Vancouver influences along the Gold Coast

March 24, 2007 at 9:21 am 2 comments

Michael Geller is a Vancouver architect, planner and property developer. Most recently manager of the introduction of the UniverCity neighbourhood for Simon Fraser University Community Trust, he now is travelling the world and will share his discoveries with Westcoast Homes readers from time to time.

I first heard about Australia’s Gold Coast in the early 1980s, from an Aussie visiting Vancouver to get ideas for a resort community he was planning near the northern, or Brisbane, terminus of the 70 kilometres of beaches on the country’s east coast, the Gold Coast.

Mike Gore was the man’s name and he returned to Australia with visions of False Creek, Granville Island and Whistler — and the people who had helped create these special places.

Norm Hotson, lead architect for Granville Island, designed the village centre and marina.

Rick Hulbert was commissioned to design the flagship Hyatt Regency Hotel. Gore’s friend and fellow Aussie, Ian Thomas, provided the market advice. Neil Griggs, who had been involved with the south shore of False Creek and Whistler, worked as Gore’s project manager.

Together, they spent five years in Australia successfully overseeing the transformation of thousands of hectares of swamp into Sanctuary Cove, today one of Australia’s best-known resort communities.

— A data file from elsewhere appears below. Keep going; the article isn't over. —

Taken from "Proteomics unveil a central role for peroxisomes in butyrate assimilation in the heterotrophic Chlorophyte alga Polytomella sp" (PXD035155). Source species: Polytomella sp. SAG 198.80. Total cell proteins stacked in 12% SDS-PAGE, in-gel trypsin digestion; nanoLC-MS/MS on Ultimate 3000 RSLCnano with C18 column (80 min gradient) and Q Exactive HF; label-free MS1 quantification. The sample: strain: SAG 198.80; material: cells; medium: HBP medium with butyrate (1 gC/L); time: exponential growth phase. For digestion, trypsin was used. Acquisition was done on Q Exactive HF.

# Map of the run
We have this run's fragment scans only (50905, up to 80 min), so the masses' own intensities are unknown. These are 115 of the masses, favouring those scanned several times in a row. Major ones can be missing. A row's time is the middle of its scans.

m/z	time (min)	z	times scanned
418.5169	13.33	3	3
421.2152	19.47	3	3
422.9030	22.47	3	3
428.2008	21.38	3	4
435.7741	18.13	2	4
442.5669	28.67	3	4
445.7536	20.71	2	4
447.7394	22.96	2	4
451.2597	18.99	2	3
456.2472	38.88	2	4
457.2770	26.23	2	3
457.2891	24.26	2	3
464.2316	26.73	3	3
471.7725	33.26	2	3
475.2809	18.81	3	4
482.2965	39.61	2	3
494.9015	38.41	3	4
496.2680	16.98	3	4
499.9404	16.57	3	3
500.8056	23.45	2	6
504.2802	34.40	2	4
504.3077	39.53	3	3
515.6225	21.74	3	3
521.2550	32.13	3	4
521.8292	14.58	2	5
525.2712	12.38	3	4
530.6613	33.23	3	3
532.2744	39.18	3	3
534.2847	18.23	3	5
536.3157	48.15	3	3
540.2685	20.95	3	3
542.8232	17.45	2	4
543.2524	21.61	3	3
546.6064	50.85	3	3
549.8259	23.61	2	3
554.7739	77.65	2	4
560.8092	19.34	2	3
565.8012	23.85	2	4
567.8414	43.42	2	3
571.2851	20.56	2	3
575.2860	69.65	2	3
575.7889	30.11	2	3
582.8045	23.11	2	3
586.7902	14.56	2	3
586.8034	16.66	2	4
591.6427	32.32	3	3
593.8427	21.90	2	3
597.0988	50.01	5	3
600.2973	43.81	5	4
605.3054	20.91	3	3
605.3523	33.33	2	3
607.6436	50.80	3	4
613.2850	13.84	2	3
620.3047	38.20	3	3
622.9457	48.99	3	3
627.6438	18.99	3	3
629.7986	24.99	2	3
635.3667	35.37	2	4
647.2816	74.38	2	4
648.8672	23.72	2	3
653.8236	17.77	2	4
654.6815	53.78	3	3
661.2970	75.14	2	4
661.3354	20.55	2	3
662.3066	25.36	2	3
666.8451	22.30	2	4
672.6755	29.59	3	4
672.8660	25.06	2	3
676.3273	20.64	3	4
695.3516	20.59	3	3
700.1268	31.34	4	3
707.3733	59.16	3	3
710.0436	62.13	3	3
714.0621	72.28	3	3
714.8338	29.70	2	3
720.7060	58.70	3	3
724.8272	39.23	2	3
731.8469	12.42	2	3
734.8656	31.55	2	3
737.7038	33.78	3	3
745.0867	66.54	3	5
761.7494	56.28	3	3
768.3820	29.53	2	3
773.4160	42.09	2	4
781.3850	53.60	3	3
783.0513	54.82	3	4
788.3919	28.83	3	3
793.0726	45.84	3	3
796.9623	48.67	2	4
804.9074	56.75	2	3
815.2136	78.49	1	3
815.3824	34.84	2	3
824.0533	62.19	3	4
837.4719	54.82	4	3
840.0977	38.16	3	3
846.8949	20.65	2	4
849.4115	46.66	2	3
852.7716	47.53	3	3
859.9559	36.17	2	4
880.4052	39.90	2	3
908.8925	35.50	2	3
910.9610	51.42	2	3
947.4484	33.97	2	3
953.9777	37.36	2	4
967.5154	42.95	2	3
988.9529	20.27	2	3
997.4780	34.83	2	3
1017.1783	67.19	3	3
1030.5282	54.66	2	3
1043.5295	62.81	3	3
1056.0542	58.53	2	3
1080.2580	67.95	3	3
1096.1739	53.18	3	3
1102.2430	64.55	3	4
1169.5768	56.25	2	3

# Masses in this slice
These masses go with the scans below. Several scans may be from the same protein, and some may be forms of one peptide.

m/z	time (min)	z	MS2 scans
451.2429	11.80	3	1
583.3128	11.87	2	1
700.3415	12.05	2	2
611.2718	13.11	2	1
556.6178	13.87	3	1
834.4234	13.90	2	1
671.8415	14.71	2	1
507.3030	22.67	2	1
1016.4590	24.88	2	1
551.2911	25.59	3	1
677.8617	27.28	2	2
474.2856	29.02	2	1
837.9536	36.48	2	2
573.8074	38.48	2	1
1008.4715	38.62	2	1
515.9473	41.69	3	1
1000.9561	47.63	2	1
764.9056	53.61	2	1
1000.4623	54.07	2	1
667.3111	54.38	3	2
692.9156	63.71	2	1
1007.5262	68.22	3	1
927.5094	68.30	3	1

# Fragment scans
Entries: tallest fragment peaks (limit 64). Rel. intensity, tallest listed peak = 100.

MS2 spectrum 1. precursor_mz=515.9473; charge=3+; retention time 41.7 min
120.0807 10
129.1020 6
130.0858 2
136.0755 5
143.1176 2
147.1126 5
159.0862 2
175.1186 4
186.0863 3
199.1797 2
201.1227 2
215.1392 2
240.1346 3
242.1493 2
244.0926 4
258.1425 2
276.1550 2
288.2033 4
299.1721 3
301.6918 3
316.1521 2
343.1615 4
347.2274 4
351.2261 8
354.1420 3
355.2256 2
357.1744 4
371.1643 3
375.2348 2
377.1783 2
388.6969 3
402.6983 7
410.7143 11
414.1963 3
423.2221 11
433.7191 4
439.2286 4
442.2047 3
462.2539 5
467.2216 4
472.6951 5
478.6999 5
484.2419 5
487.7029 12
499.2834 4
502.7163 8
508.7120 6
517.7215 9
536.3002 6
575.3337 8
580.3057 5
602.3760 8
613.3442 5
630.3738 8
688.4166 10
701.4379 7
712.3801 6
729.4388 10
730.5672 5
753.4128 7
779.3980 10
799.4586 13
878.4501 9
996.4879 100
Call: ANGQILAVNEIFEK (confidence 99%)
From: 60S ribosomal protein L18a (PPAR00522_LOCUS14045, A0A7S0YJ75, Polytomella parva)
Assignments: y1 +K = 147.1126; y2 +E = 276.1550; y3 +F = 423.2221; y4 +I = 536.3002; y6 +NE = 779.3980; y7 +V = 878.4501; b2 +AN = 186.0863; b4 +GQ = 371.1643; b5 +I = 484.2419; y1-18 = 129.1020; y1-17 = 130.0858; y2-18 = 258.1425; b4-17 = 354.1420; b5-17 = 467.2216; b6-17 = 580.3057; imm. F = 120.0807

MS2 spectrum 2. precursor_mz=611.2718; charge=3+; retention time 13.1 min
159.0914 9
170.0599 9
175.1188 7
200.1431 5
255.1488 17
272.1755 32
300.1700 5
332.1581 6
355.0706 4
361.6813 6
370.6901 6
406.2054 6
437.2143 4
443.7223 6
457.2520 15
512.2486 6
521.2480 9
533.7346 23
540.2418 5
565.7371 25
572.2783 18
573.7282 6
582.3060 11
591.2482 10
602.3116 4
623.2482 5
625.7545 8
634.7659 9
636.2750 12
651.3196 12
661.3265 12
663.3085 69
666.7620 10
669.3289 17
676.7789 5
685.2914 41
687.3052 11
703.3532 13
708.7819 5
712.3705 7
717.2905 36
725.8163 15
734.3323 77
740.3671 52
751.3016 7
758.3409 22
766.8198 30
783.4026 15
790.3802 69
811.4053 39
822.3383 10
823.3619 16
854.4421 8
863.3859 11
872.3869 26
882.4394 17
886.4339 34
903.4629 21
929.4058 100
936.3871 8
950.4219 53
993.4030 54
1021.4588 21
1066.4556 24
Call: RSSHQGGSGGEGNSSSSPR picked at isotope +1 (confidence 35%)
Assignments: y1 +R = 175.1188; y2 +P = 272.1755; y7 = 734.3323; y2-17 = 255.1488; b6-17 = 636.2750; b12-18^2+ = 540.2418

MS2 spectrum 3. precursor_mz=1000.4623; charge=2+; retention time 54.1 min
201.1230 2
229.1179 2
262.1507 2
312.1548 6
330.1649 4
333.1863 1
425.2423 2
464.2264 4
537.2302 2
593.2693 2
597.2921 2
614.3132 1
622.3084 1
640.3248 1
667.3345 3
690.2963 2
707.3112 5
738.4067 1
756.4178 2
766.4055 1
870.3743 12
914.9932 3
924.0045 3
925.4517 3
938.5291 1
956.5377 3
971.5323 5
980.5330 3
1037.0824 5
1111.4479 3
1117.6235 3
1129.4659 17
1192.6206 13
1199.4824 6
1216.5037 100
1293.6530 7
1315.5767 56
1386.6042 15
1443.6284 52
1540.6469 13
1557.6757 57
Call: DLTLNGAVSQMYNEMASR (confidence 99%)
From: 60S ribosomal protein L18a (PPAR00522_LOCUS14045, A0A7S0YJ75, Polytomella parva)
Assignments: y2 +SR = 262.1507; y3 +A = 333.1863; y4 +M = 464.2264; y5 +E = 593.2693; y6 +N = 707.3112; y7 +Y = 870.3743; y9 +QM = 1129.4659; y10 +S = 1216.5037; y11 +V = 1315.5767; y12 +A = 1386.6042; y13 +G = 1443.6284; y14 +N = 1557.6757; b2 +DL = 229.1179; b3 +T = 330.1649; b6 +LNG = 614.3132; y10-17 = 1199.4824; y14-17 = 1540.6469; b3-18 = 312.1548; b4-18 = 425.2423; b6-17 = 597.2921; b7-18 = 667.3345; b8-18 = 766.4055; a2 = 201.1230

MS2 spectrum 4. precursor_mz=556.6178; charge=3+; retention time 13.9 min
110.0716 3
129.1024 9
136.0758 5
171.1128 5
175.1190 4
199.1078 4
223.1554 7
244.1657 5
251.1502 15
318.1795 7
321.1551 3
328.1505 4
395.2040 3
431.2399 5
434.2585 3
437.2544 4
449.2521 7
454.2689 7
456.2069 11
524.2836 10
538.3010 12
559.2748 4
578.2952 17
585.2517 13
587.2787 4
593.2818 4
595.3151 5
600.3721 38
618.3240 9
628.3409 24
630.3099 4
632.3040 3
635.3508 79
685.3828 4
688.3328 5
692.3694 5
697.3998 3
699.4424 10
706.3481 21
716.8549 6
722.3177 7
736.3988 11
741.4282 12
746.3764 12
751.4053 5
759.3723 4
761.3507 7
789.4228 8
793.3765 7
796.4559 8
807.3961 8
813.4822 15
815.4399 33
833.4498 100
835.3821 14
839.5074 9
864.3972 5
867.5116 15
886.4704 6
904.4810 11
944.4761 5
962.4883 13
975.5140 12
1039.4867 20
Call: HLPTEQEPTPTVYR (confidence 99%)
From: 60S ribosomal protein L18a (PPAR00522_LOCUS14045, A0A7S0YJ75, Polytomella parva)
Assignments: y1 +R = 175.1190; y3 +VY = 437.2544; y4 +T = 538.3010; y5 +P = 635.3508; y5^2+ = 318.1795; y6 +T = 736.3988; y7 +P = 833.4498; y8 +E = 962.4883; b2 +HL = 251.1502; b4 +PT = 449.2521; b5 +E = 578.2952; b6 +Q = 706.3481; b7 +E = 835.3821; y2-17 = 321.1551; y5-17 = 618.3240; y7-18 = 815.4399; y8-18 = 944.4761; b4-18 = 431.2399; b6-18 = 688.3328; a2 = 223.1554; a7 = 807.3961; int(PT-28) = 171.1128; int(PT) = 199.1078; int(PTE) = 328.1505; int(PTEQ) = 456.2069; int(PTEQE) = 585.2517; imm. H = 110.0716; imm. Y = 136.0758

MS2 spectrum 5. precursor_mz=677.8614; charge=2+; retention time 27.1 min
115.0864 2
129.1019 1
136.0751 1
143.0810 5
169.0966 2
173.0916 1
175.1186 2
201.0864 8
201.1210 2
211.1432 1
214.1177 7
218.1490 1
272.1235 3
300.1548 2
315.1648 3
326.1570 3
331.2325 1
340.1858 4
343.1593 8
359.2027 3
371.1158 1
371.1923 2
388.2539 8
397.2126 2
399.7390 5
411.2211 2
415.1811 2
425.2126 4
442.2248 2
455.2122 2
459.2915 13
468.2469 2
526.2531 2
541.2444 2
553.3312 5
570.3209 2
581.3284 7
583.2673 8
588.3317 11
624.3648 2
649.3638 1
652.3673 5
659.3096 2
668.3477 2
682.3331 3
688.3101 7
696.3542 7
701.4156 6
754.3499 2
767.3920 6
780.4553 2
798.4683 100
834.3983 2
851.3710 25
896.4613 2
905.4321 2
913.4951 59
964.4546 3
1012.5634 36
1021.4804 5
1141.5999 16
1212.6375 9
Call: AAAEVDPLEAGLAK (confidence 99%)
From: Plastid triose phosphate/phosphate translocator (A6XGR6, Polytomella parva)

[For more on the Vancouver connection to Sanctuary Cove, click here for Price Tags 50. ]

In the last 20 years, Sanctuary Cove has gone through many changes. Unfortunately, Gore’s heart could not keep up with his fast-paced lifestyle and he died shortly after the first phase was completed.

 

The resort has had different owners, although golfer Greg Norman missed out on being one of them when his offer fell short by a few million dollars.

As you walk around the village centre and marina, you can see the False Creek and Granville Island influences in the layout of the streets and waterfront walkway; the shapes of the buildings with their extensive use of corrugated siding; and the metalwork and railing details.

There is also a similar mix of restaurants, marine facilities, retail and office uses. While I kept looking for a Granville Island-style public market to buy mud crab and Moreton Bay bugs, unfortunately it wasn’t copied.